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The Peña Colorada mineralized area contains several iron oxide-apatite (IOA) deposits around the arguably richest known iron resource in Mexico. The Lower Cretaceous volcano-sedimentary host rock sequence has been subjected to several episodes of hydrothermal alteration, each accompanied by a distinct episode of fault­ing and intrusion (calc-alkaline to tholeiitic). Faulting is partly associated with the reac­tivation of cryptic structural corridors in basement rocks. High-resolution 40Ar/39Ar and apatite fission track (AFT) dating of this deposit and the adjacent Arrayanes prospect reveal the following sequence of events that range from the latest Cretaceous to the earliest Eocene: (1) intrusion of a 67.6 ± 3.5 Ma magnetite-bearing diorite with associated skarn/skarnoid metamor­phism that was coeval or predated N–S to NNW–SSE faulting; (2) approximately 63.26 Ma syenite-like potassic alteration with disseminated magnetite, predated by N–S to NNW–SSE faulting and postdated by WNW–ESE faulting; (3) intrusion of 62.0 ± 2.5 Ma diorite and 59.39 ± 0.21 Ma andesite dikes that predate the main mineralization event at 55.72 to 54.84 Ma of large semi-stratabound massive and dis­seminated bodies; (4) intrusion of a 53.3 ± 3.0 Ma magnetite-bearing gabbro and 53 ± 2 Ma pegmatoid magnetite + fluorapatite veins at the Arrayanes prospect, which overlap the WNW–ESE faulting; (5) 50.70 to 48.18 Ma polymictic magnetite breccia as the last stage of mineralization in the area, predated by E–W faulting; and (6) reactivation of WNW–ESE faults and later NE–SW faults. Therefore, the total age span of the Peña Colorada deposit ranges between approximately 19 and 23 million years. The closeness in age between intru­sions and mineralization in the Arrayanes prospect, their confinement between the WNW–ESE and E–W structural domains, and mingling or mixing structures between gabbro and diorite with an associated magmatic magnetite enrichment support the idea of a close genetic link between such intrusives and IOA hydrothermal mineralization. All mineralization events at Peña Colorada are associated with pervasive potassic to propylitic alteration, whereas at Arrayanes they are associated with dominant sodic alter­ation instead. Alteration features are suggestive of relatively shallow and deep formation of these deposits, respectively . Event 3 thermally reset fluorapatite in fragments of pegmatoid magnetite + fluorapatite + diopside associations (dated at 59 ± 2 Ma, AFT) within the polymictic breccia, which were sampled from a deep orebody (still to be found) and that would be likely associated with event 1 or 2. Consequently, exploration endeavors at depth at Peña Colorada may be considered promising.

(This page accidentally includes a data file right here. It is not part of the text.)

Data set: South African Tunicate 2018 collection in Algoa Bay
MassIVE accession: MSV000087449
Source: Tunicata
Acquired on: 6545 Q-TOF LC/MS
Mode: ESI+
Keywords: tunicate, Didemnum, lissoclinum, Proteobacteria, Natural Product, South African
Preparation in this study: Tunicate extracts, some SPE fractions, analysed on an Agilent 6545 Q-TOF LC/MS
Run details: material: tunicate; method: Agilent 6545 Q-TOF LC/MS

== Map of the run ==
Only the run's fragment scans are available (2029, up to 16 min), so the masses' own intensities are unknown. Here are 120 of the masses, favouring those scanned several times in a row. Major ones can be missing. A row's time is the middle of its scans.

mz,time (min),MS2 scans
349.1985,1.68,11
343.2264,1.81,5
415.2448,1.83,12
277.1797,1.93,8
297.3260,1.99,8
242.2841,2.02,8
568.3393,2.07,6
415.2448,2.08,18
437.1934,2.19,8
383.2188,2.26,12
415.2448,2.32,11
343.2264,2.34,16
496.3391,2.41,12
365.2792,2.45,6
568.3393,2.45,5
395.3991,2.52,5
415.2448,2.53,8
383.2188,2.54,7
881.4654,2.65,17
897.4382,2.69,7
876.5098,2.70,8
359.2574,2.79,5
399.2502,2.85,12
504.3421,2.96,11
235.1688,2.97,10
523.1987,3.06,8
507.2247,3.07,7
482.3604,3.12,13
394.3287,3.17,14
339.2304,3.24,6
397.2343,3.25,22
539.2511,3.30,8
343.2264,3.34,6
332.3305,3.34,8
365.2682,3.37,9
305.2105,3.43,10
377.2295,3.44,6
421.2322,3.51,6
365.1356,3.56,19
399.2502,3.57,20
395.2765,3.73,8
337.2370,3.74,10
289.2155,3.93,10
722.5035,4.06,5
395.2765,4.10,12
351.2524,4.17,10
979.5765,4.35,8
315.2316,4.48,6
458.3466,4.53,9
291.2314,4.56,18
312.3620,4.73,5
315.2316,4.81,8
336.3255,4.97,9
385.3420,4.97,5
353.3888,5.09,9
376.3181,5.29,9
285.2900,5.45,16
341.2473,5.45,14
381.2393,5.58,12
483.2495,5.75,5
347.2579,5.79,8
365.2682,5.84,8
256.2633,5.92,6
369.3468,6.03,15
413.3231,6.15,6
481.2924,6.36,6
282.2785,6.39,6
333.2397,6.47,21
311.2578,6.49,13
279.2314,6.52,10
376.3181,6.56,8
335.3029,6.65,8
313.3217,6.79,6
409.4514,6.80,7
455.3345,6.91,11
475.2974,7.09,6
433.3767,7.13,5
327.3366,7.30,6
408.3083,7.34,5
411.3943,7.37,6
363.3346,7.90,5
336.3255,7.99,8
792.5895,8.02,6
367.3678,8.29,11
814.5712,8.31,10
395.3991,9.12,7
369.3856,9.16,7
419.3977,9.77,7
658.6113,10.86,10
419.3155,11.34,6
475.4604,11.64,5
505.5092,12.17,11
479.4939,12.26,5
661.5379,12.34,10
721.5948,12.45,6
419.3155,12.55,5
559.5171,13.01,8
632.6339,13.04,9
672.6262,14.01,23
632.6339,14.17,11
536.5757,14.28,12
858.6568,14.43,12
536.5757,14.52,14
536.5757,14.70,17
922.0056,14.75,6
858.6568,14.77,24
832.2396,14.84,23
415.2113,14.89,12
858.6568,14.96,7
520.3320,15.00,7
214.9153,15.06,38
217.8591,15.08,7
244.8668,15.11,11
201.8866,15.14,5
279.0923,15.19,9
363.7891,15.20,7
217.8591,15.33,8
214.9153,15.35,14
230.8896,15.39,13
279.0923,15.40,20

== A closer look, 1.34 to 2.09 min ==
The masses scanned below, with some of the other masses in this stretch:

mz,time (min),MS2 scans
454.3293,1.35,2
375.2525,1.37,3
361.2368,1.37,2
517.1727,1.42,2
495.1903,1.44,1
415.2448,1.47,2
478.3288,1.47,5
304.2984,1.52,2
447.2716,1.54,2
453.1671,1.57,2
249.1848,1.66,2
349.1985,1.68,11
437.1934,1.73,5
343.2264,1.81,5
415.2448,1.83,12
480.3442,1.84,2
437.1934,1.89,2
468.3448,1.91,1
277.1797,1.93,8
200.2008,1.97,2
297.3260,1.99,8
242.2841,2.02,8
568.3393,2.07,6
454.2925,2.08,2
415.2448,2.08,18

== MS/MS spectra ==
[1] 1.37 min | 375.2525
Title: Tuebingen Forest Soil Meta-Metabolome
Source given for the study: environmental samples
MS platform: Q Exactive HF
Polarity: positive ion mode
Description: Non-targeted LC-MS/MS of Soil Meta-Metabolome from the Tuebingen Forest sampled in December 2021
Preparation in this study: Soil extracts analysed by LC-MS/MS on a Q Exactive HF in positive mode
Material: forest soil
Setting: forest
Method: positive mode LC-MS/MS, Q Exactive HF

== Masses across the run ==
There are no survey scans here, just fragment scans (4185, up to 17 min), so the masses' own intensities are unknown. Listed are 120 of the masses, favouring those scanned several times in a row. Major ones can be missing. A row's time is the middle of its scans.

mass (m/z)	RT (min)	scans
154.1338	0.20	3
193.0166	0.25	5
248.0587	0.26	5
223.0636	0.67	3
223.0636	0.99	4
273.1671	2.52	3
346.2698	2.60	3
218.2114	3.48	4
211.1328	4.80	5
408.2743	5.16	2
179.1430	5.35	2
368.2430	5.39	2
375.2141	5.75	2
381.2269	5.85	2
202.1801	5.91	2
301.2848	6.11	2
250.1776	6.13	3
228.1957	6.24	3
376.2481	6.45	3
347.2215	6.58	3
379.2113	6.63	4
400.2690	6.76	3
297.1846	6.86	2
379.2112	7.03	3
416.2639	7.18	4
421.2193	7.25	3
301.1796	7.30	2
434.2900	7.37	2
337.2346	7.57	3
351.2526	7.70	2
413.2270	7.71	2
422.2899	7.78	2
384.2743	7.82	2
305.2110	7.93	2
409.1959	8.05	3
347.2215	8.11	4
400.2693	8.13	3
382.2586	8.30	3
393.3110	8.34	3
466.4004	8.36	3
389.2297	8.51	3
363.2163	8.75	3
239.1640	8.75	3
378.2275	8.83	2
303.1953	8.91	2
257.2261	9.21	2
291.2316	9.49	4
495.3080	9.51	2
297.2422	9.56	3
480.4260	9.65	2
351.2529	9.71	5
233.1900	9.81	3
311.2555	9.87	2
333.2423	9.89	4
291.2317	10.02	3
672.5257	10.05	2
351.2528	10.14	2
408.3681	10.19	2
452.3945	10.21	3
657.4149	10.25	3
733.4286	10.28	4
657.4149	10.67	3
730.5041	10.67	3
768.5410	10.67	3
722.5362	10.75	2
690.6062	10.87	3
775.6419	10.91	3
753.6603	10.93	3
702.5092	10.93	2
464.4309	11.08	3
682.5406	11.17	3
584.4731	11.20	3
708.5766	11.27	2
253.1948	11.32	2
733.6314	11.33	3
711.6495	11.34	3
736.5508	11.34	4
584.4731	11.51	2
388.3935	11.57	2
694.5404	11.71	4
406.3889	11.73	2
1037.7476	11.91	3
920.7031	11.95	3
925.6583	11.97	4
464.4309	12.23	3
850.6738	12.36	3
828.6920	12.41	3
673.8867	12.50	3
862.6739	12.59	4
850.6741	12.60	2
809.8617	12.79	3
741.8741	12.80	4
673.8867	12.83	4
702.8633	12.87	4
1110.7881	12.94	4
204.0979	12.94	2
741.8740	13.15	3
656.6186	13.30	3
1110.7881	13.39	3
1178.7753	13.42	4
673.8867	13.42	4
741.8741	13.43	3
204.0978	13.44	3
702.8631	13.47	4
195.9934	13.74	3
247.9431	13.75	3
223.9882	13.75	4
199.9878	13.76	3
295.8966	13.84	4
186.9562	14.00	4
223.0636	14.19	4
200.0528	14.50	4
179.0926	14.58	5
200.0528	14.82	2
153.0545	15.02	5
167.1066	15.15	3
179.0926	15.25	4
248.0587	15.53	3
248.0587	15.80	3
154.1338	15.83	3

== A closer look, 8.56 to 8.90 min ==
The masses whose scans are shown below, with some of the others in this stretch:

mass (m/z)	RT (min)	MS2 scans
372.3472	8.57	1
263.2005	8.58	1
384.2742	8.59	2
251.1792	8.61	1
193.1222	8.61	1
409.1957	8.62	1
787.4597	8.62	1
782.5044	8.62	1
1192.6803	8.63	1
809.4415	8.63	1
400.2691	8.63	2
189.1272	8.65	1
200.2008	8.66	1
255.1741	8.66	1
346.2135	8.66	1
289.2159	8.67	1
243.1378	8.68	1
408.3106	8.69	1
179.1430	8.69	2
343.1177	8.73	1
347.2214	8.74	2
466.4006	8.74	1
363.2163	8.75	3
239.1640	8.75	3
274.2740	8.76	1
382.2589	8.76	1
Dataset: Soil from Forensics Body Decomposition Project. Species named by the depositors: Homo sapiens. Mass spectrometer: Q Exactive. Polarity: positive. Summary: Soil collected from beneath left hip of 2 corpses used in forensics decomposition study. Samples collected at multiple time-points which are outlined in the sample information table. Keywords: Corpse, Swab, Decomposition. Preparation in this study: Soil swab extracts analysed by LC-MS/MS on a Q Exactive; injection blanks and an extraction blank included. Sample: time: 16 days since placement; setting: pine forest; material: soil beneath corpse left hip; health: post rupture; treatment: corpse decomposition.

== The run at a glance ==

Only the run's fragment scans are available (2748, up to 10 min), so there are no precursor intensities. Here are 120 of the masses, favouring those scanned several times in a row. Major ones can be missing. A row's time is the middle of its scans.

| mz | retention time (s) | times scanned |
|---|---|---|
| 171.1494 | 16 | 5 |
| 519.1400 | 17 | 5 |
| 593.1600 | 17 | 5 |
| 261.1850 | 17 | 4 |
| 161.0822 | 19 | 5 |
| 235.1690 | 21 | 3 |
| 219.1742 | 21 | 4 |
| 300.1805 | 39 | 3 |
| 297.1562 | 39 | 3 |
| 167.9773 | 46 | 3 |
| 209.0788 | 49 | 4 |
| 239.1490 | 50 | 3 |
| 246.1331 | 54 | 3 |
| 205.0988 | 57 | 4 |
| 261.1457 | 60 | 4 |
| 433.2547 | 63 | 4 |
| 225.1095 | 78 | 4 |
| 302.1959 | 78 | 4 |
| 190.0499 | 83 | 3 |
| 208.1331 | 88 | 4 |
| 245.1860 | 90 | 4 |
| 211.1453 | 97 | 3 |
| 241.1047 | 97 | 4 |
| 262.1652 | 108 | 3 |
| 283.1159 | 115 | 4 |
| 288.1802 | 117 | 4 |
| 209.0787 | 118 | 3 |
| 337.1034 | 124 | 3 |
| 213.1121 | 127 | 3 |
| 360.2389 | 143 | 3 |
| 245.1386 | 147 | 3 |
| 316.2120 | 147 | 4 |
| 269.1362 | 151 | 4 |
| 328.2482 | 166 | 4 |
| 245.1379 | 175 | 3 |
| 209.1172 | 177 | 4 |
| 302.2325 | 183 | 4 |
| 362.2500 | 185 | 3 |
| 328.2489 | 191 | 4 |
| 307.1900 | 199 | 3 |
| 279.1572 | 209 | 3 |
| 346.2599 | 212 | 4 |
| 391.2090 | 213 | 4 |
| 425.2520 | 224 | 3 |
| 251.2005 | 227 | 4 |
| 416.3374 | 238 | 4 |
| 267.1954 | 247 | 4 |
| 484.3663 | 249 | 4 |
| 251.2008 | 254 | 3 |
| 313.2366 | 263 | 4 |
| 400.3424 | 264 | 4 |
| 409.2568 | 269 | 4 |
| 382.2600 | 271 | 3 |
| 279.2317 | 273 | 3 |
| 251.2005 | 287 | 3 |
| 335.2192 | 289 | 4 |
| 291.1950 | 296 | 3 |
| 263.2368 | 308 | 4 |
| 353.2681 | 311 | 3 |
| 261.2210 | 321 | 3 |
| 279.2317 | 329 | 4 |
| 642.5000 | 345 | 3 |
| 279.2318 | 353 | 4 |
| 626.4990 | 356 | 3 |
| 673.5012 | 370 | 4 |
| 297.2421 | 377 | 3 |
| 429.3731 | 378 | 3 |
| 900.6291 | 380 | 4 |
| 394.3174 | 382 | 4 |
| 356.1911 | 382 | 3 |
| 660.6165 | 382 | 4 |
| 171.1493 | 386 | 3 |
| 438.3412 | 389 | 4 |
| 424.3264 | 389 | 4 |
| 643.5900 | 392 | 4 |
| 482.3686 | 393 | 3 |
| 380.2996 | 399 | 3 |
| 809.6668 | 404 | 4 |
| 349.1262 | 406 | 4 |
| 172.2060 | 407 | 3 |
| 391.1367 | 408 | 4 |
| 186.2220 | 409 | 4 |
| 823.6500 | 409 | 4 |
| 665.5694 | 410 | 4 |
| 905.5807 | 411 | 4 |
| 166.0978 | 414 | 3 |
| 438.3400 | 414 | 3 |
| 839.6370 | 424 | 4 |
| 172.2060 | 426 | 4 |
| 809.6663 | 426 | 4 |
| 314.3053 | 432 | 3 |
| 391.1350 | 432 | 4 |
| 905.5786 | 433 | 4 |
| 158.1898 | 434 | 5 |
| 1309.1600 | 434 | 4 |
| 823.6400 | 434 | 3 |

In this study, we use numerous geological and geochemical proxies to constrain the likeliest genetic model for the Peña Colorada and neigh­boring deposits: (a) the nearness in time and space between hydrother­mal mineralization and magnetite-rich, tholeiitic, relatively oxidized intrusive rocks; (b) the occurrence of key mineral associations (i.e. mag­netite + fluorapatite ± diopside veins); (c) the exclusive occurrence of fluorapatite in lieu of other apatites; (d) the composition in key major cations (Ca, Fe, Na, Mn) in fluorapatite; (e) the correlations between Ni/Cr vs. Ti values, between Ti+V vs. Ni/(Cr+Mn) values, between Ti+V vs. Al+Mn values, and Mg contents in magnetite; (f) pyroxene thermometry; (g) log f(O2) values calculated from Mn contents in fluo­rapatite; and (h) normalized REE patterns, and ΣLREE and ΣHREE contents in fluorapatite. These proxies indicate that IOA deposits in the Peña Colorada area have a hydrothermal origin with a strong magmatic influence (magmatic-hydrothermal iron oxide, or MHIO, deposits) that formed under high oxygen fugacities and “moderate” temperatures, and with a high geochemical affinity with IOCG and Kiruna-type deposits or the general IOCG “clan” (for both hydro­thermal minerals and associated hypabyssal rocks). Relatively high Ti contents in magnetite, and high Ce and low Eu contents in fluorapatite in these deposits (with respect to typical compositions in IOCG “clan” deposits) are geochemical features still in need of further explanation.